TYPES OF REIKI GROUPS
Some types of Reiki groups include:
- OPEN PRACTICE – the group works openly and collectively for each participant in a circle. The setting is informal and no themes or specific goals are established.
- GOAL ORIENTATED OR THEME BASED – the group meets to address specific issues or experiences such as grief, anger or divorce.
- SOCIAL ACTION GROUPS – this style is an extension of the theme based group style and focuses on a social issue that the group may be facing. Examples include asylum seekers, natural disaster victims, and religious groups.
REIKI GROUP SET UP CHECKLIST
Below is a helpful checklist when setting up a Reiki practice group:
- Group logistics including practitioners, payment, insurance, room, accessibility, facilities, timeframe, tools, and size of the group
- Group policies regarding discrimination, accessibility, cultural considerations, and member conduct
- Individual member factors – age, mental and physical disabilities, illness, learning difficulties, and special needs etc
- Establish the group’s goals
- Establish group boundaries and rules about behaviour and individual member respect
- Closed group with fixed members OR open group with ongoing addition of new members
- Role of the Reiki practitioner when interacting with the individual group members
- Group session format including introduction, Reiki practice, any discussions, and closing the session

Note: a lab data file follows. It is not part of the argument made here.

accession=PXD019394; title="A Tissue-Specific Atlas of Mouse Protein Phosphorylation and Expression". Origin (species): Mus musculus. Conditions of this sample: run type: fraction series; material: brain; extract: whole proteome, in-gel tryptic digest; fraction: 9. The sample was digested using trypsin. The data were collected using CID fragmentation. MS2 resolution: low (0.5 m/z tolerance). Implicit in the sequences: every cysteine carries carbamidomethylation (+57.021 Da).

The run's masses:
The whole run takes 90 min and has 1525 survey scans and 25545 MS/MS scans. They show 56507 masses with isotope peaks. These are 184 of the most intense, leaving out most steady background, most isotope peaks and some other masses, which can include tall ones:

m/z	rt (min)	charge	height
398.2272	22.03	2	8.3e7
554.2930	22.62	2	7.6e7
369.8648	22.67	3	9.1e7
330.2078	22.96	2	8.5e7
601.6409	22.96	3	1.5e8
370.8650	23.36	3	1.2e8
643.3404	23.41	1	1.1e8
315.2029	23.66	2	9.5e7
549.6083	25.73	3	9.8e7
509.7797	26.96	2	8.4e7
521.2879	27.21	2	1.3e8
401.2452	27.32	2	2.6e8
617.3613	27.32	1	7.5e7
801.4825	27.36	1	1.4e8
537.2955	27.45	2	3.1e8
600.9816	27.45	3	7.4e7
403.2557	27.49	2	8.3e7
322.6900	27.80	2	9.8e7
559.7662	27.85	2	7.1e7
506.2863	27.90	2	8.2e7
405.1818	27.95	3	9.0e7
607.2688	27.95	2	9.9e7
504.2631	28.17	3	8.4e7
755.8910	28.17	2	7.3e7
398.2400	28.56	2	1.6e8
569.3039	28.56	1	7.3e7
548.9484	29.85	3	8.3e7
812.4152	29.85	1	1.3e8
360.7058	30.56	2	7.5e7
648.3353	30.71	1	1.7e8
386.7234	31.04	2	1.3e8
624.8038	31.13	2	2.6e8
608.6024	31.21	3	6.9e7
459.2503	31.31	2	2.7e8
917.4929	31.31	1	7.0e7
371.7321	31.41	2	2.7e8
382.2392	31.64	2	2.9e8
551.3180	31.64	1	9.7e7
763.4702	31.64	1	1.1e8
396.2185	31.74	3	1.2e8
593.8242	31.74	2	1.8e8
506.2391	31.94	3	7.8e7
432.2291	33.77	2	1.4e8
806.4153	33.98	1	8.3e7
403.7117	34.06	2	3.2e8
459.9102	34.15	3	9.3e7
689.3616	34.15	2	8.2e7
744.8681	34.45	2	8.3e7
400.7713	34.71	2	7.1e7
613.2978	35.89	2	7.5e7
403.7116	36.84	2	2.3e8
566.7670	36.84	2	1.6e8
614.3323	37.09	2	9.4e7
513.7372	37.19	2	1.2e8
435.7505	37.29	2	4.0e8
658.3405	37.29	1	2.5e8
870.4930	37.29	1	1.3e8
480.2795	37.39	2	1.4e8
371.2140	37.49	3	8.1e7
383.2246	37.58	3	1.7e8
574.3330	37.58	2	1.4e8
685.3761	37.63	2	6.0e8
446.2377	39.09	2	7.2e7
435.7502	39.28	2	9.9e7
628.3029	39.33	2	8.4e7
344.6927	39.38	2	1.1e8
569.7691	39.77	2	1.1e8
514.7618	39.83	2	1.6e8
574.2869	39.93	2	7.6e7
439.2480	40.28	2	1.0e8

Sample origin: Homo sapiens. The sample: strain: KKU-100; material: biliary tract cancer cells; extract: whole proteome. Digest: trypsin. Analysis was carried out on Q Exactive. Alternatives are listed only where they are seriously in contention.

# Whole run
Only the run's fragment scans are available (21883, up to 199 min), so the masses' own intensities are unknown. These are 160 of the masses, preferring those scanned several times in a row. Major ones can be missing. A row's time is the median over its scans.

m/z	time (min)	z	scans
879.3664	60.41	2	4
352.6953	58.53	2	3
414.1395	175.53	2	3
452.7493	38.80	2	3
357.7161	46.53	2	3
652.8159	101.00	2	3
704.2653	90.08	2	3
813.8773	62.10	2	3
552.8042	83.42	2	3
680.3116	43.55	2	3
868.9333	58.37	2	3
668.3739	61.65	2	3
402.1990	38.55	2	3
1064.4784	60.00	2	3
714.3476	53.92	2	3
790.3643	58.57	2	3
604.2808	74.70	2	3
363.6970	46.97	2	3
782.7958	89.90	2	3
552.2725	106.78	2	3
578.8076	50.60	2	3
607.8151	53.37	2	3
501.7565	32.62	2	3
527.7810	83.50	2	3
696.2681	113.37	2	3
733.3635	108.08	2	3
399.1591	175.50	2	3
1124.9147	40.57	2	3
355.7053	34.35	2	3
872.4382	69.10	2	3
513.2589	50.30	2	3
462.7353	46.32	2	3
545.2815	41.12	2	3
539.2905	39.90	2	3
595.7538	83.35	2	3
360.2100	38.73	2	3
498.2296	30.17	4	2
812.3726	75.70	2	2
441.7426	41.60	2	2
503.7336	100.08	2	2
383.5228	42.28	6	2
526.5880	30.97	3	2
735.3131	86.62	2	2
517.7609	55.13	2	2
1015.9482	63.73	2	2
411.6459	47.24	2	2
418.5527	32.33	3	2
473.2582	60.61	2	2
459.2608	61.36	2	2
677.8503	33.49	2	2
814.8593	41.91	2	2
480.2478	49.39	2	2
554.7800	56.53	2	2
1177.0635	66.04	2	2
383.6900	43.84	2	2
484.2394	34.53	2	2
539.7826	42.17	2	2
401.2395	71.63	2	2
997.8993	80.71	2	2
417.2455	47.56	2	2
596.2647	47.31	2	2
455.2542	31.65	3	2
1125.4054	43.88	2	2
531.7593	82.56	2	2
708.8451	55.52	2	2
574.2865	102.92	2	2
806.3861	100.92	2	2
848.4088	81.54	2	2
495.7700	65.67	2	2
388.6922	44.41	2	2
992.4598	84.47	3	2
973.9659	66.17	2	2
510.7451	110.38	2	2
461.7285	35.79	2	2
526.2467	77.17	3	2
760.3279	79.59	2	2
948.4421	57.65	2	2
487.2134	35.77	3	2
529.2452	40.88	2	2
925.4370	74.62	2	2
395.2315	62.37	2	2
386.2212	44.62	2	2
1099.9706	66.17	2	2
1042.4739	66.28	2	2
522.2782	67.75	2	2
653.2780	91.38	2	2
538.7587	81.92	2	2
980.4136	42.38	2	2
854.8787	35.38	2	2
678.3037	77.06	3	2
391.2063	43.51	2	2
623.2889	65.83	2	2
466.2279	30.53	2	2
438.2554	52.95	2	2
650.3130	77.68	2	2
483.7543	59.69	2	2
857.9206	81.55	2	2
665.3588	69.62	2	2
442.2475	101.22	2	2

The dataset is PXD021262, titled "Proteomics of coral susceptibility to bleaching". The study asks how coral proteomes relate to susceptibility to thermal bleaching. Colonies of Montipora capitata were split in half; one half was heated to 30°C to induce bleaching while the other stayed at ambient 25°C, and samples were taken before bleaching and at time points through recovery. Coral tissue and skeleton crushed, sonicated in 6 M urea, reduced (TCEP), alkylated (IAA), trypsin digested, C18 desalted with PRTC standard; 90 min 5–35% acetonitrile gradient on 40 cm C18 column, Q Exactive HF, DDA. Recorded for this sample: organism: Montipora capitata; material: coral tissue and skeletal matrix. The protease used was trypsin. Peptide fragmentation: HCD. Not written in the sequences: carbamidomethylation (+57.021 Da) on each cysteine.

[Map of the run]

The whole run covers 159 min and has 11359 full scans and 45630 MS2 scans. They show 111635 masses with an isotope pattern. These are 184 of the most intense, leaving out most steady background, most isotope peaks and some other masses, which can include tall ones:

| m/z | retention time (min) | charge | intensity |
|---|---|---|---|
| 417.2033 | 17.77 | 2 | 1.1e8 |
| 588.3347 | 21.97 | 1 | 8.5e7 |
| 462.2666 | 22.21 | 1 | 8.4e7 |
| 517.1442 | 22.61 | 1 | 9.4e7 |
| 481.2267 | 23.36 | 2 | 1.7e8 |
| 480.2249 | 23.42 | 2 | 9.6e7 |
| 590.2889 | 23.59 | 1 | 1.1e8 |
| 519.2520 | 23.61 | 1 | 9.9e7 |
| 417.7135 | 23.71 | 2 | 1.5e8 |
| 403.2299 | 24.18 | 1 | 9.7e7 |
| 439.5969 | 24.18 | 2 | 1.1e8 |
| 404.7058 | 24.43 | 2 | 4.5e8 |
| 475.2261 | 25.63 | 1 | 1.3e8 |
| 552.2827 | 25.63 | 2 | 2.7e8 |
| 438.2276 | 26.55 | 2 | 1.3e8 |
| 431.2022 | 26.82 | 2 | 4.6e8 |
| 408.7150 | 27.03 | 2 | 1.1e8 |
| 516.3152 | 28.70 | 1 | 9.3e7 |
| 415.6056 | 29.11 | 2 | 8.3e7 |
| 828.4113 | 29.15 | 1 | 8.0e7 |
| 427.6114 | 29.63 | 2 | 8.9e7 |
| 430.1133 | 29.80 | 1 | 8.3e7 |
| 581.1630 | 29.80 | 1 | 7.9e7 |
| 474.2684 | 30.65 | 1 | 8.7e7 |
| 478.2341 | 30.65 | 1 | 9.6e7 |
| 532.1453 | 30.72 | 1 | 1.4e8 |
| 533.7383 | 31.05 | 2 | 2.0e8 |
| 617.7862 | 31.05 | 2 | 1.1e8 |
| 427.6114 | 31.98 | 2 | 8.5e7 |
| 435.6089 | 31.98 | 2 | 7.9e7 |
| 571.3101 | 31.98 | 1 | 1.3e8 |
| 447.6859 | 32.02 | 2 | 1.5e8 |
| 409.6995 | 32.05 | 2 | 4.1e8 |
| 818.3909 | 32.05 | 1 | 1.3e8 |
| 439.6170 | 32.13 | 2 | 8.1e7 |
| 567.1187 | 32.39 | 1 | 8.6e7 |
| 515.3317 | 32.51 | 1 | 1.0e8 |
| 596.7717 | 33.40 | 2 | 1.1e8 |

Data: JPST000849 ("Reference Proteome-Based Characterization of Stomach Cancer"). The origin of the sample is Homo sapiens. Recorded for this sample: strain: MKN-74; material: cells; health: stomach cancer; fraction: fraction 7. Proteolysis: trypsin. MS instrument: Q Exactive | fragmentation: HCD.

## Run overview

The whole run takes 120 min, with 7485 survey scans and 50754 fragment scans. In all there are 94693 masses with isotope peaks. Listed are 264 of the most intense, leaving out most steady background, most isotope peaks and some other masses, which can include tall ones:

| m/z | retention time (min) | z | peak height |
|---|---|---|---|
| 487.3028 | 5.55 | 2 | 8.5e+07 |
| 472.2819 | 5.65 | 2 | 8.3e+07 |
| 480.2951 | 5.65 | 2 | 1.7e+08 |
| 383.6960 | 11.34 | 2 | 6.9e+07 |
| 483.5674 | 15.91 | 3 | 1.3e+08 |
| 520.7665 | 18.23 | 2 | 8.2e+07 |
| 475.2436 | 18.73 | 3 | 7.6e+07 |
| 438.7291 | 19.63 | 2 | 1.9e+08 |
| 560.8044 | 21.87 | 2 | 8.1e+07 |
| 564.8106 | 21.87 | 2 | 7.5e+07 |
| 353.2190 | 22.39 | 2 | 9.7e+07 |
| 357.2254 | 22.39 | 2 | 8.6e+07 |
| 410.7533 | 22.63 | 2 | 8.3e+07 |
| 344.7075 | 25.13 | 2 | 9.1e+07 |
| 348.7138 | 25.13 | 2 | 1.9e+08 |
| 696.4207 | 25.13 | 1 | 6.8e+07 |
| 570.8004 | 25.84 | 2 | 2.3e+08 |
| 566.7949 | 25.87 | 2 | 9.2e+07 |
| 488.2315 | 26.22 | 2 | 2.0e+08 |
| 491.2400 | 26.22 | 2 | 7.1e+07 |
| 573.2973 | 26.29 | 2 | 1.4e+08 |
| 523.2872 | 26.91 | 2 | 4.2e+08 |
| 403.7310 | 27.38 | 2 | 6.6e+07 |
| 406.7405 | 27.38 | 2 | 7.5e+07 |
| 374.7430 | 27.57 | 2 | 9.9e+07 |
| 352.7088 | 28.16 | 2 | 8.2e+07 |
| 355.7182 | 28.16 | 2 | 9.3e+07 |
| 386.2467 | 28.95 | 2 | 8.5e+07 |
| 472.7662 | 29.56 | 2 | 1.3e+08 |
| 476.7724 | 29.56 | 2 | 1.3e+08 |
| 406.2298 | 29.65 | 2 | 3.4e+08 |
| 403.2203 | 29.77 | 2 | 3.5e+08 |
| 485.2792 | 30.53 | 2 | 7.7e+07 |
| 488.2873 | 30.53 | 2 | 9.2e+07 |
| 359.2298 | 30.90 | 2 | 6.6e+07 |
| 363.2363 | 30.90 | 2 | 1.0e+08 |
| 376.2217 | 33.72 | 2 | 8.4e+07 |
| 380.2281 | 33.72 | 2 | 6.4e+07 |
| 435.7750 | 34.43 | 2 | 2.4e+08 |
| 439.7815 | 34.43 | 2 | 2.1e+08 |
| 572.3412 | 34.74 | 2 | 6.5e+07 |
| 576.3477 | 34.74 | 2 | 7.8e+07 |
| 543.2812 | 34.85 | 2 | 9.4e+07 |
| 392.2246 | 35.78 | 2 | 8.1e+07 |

- Recording group activities
- Evaluation group dynamics and achievements
ISSUES TO CONSIDER IN A GROUP
Some of the issues you need to consider in a group setting are the diversity of the group demographics. Demographic diversity refers to race, culture, gender, age, disability, health, and religion. From a social psychology point of view, individuals will connect with group members who best resemble their own demographic. This is evidenced by women’s groups, elderly groups, and religious groups that identify with like-minded individuals.
As individuals, we can benefit from exposure to other people with different backgrounds. When individuals with demographic differences gather together with similarities in circumstances, a bond can form that will help facilitate a healthy alliance between group members. This has occurred where communities have experienced a natural disaster such as floods.
While groups can serve as a space to broaden understanding and awareness, it is not the place to experiment with group dynamics and inquisitively observe the interactions of group members.
EXAMPLES OF REIKI GROUPS
Some of the most common Reiki groups are established based around the logistics and shared life experiences that present as a common theme within the group.
Examples of Reiki groups are:
- Aged care groups – focusing on maintaining memory, concentration, and achievement
- Health based groups – examples include breast cancer groups
- Institutional groups – school, prisons, hospitals, mental health facilities
- Issues based groups – dealing with bereavement, relationships
- Social issues based groups – examples include groups for refugees and collective groups experiencing a similar social issues
- General public – created for fostering community interaction and improving social cohesion
- Gender based groups – groups that focus on issues specific to gender
- Profession based groups – examples include groups for specific professions, eg, teachers, care workers, wellness workers, etc